I don’t know why the idea of Scandinavian Americana should have seemed so strange at first; significant numbers of Scandinavians emigrated to the USA in the nineteenth century and it’s reasonable to assume that they brought their own flavours to America’s rich musical stew and that there would still be a cultural connection. Turns out that Americana is big in that part of northern Europe, both in homegrown and imported flavours, and that’s where Buford Pope (real name Mikael Liljeborg) comes in. Although he references Dylan as a touchstone, it’s difficult not to draw comparisons with Neil Young (particularly the Stray Gators phase) because of the high, keening voice and the plaintive pedal steel licks that permeate the album.

For his seventh album Buford Pope has opted for the naturalistic approach; learn the songs, get the right technical set-up and go in and play them once. And it works, although the album’s opening song “Still Got Dreams” is a bit too lo-fi for my taste. The lyrics deal with familiar roots themes: guns, drinking, driving (sometimes both at the same time) and families all feature in the mix. The recording process gives the album an intimacy and immediacy that recording tracks separately can never quite capture and highlights the interplay between the instruments, particularly the combination of slide or pedal steel and piano on “Infirmary” and “No Man’s Land”.

Standout songs? Well, the big chorus of “Freewheeling” and the epic Al Stewart feel of “The Baltic Sea” certainly do it for me.

“Blue-Eyed Boy” is released on Friday September 22 on Unchained Records (BP2017).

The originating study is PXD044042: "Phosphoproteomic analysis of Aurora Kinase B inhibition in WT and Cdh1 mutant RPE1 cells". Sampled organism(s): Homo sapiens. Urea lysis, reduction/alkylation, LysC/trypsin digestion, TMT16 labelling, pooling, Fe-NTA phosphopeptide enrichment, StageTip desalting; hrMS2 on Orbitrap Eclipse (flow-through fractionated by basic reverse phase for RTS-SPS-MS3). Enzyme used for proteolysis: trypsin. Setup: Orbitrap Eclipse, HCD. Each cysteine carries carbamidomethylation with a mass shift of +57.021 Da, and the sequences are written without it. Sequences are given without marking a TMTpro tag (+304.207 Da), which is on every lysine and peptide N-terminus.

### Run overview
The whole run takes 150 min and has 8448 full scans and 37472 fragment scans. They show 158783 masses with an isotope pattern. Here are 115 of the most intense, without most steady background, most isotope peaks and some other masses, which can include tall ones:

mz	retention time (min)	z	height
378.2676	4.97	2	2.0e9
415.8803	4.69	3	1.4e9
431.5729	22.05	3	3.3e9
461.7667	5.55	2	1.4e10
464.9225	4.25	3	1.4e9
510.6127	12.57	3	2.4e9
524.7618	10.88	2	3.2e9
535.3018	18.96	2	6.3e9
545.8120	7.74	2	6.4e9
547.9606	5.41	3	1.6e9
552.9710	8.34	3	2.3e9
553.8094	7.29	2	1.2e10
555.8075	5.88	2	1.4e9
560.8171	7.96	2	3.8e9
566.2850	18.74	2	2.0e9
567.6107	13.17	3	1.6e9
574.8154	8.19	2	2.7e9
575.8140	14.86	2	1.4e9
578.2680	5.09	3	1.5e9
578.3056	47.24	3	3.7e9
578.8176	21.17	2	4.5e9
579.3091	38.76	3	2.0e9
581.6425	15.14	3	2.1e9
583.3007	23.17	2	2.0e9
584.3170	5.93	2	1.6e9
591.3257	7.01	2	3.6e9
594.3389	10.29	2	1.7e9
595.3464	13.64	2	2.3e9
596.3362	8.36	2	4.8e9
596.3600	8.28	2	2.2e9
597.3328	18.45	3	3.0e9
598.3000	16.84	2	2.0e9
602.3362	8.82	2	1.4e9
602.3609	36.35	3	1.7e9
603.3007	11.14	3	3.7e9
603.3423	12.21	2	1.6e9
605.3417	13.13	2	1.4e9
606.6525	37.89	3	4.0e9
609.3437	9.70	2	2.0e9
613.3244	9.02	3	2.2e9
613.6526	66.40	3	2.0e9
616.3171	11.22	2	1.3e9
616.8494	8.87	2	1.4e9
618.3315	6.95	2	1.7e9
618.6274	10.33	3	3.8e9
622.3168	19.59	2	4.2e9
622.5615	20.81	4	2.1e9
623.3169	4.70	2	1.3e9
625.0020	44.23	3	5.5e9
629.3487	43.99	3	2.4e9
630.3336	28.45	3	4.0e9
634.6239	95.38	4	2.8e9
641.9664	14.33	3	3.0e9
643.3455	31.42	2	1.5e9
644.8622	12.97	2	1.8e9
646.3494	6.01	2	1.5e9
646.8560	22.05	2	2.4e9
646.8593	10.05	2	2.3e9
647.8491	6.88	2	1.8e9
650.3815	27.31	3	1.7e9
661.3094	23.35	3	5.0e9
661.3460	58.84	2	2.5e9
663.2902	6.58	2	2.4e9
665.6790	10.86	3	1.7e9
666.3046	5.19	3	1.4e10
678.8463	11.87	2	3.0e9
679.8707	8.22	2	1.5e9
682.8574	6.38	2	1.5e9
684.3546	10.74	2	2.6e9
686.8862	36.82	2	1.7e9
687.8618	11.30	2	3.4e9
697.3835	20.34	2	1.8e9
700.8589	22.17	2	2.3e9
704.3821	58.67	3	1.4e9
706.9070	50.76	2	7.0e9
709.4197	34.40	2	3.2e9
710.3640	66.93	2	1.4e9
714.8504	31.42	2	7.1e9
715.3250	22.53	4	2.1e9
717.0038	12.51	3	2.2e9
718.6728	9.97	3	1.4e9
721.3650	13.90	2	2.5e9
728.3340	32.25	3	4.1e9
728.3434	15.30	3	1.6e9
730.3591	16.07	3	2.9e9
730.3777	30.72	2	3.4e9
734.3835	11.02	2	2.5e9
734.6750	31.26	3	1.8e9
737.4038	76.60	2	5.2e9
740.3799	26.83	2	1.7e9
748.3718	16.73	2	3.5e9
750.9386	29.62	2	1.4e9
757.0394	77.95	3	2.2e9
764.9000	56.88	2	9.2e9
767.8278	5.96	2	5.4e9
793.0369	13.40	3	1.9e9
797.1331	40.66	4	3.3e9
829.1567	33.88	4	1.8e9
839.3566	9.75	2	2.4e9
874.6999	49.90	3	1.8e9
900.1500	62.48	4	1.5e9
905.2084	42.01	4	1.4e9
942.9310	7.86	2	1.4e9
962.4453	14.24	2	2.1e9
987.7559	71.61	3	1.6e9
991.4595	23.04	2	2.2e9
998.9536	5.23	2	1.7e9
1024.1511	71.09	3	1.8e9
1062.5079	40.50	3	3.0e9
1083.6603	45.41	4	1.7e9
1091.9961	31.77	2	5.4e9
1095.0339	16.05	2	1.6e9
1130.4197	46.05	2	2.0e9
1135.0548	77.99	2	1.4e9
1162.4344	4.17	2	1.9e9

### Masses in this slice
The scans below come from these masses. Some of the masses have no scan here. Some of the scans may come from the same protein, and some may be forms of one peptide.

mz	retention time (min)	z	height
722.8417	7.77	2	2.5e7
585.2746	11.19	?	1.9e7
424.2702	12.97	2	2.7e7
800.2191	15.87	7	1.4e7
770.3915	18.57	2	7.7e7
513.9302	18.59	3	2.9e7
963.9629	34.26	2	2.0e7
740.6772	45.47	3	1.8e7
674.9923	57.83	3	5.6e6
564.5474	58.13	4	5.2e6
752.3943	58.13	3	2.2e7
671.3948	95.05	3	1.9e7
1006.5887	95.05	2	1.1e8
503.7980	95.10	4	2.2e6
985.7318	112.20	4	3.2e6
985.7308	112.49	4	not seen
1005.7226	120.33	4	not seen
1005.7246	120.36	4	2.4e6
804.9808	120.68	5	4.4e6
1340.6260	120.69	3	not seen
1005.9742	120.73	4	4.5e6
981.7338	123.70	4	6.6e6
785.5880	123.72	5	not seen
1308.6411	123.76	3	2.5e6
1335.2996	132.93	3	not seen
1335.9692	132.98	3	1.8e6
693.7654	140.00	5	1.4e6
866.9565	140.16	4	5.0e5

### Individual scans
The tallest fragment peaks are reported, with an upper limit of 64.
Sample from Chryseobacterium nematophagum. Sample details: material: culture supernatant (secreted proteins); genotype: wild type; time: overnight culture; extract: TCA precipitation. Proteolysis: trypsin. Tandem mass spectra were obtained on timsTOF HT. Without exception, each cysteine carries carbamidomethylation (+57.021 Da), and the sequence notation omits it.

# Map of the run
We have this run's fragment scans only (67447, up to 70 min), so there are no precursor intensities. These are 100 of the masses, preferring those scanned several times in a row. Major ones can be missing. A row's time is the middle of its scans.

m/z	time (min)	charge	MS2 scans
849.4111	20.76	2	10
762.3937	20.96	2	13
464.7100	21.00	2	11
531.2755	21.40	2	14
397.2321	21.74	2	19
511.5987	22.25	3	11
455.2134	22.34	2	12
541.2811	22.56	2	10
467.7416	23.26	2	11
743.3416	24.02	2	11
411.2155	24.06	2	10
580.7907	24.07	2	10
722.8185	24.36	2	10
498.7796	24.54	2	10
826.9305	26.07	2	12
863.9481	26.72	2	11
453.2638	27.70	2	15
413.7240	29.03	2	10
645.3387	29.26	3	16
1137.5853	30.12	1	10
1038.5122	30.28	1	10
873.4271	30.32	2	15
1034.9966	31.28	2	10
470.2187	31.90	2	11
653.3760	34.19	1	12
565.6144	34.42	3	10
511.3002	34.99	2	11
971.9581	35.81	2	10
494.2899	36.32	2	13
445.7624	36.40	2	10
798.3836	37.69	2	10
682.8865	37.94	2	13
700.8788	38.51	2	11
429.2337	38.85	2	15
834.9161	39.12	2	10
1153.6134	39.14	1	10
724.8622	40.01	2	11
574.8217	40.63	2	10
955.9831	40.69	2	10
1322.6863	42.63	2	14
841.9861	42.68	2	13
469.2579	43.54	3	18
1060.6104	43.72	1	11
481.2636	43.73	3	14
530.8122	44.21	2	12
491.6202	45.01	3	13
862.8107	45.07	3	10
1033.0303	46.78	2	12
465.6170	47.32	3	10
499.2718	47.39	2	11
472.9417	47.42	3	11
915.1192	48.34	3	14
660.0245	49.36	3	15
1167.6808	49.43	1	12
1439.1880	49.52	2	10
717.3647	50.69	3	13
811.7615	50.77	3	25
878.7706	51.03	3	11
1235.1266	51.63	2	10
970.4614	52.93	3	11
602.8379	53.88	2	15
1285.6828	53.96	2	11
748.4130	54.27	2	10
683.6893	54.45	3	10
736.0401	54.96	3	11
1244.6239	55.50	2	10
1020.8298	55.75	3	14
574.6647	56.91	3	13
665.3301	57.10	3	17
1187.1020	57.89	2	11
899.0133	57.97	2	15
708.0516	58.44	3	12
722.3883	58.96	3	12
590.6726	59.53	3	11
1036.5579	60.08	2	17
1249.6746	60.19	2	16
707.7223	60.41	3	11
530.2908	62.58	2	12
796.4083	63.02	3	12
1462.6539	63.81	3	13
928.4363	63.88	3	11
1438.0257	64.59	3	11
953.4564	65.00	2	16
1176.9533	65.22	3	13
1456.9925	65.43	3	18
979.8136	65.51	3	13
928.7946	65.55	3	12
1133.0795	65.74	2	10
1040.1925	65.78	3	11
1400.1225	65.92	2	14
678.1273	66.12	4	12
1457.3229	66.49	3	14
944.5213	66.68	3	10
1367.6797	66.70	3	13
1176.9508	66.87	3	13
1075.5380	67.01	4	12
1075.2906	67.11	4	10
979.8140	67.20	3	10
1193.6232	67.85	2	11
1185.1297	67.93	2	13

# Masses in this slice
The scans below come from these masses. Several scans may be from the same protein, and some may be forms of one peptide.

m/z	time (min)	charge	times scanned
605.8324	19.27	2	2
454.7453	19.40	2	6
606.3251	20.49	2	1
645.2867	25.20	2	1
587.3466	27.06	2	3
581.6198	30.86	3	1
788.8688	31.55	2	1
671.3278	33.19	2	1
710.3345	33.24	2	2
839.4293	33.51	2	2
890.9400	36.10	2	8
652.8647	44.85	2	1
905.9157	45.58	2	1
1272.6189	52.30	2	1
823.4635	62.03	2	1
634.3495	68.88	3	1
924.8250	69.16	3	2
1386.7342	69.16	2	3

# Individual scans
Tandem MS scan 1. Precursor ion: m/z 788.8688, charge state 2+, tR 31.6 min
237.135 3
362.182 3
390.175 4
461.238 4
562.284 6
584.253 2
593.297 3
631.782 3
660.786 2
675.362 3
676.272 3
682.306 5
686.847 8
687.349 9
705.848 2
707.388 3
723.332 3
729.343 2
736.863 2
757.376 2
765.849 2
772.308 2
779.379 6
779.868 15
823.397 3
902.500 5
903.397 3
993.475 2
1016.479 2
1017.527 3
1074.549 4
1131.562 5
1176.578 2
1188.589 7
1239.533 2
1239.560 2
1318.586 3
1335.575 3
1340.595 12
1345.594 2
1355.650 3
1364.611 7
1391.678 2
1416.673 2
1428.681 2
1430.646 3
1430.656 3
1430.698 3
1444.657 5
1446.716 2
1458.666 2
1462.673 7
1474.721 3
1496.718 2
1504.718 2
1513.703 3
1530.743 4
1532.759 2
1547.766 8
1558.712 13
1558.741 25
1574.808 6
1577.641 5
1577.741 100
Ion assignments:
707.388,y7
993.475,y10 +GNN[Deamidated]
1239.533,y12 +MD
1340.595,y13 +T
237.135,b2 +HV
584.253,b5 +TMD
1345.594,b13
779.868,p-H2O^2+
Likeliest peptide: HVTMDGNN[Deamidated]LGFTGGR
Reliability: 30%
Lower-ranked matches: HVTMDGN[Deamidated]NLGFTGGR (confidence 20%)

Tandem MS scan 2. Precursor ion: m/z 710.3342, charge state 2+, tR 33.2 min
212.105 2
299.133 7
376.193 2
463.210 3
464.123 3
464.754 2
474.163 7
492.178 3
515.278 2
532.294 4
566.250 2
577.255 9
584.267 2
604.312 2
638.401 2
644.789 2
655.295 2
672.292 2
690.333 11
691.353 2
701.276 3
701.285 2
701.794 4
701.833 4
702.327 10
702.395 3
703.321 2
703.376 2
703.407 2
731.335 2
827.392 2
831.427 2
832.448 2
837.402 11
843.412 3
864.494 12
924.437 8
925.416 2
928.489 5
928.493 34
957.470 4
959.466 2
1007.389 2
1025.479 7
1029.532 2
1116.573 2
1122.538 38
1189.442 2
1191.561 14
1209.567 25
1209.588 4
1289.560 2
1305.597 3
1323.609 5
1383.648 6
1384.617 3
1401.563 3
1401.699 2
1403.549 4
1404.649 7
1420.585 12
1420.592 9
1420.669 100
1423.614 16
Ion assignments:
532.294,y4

Levi Cuss ScrollerLevi Cuss has quite a back story. He’s lived an eventful life, done things that he regrets and done some time as a consequence, but ultimately it’s all grist to the mill. He’s living a more conventional life now (if writing and performing songs can be called conventional), using some of the experiences from earlier days as material for his songs and using music as a means of redemption. And that’s all very well, but is the music any good? Well, it is, as it happens; the songs are strong and the musical settings are always interesting. Producer Steve Dawson has brought in some vintage (seventies mainly) instruments and soundscapes to bring a sense of historical perspective to the narratives.

The songs are across a range of styles, but the musical settings are firmly rooted in the early seventies; the lively JJ Cale cover “Bring it Back”, a story about bringing contraband across the Mexican border which probably won’t be released as a single in the current climate, is part “Spirit in the Sky” and part Canned Heat’s “Let’s Work Together”. It’s raucous and great fun.

Without sounding derivative, the album is infused with seventies references. The opening song “Red City River” hints at Dylan and The Band, “Cut my Teeth” is country-rock and “Pills” is pedal steel-laced country about the twisted logic of assuming that pills are better than alcohol because ‘Pretty  few songwriting people they take pills’. There are a few songwriting twists, “Saturday Night” is a laid-back, rather than lively take on the party night and “Grandma” is a tribute that celebrates a real life without sanitising it.

And that leaves a couple very interesting songs indeed. “Tecumseh” is a love song with a twist; where a man builds a relationship with the sister he murdered, and the closing song “Utumbo” which recreates a spacey retro synth mix of Pink Floyd and The Animals. It’s quite a way to close out an album that moves easily between retro styles with songs that have a strong autobiographical feel.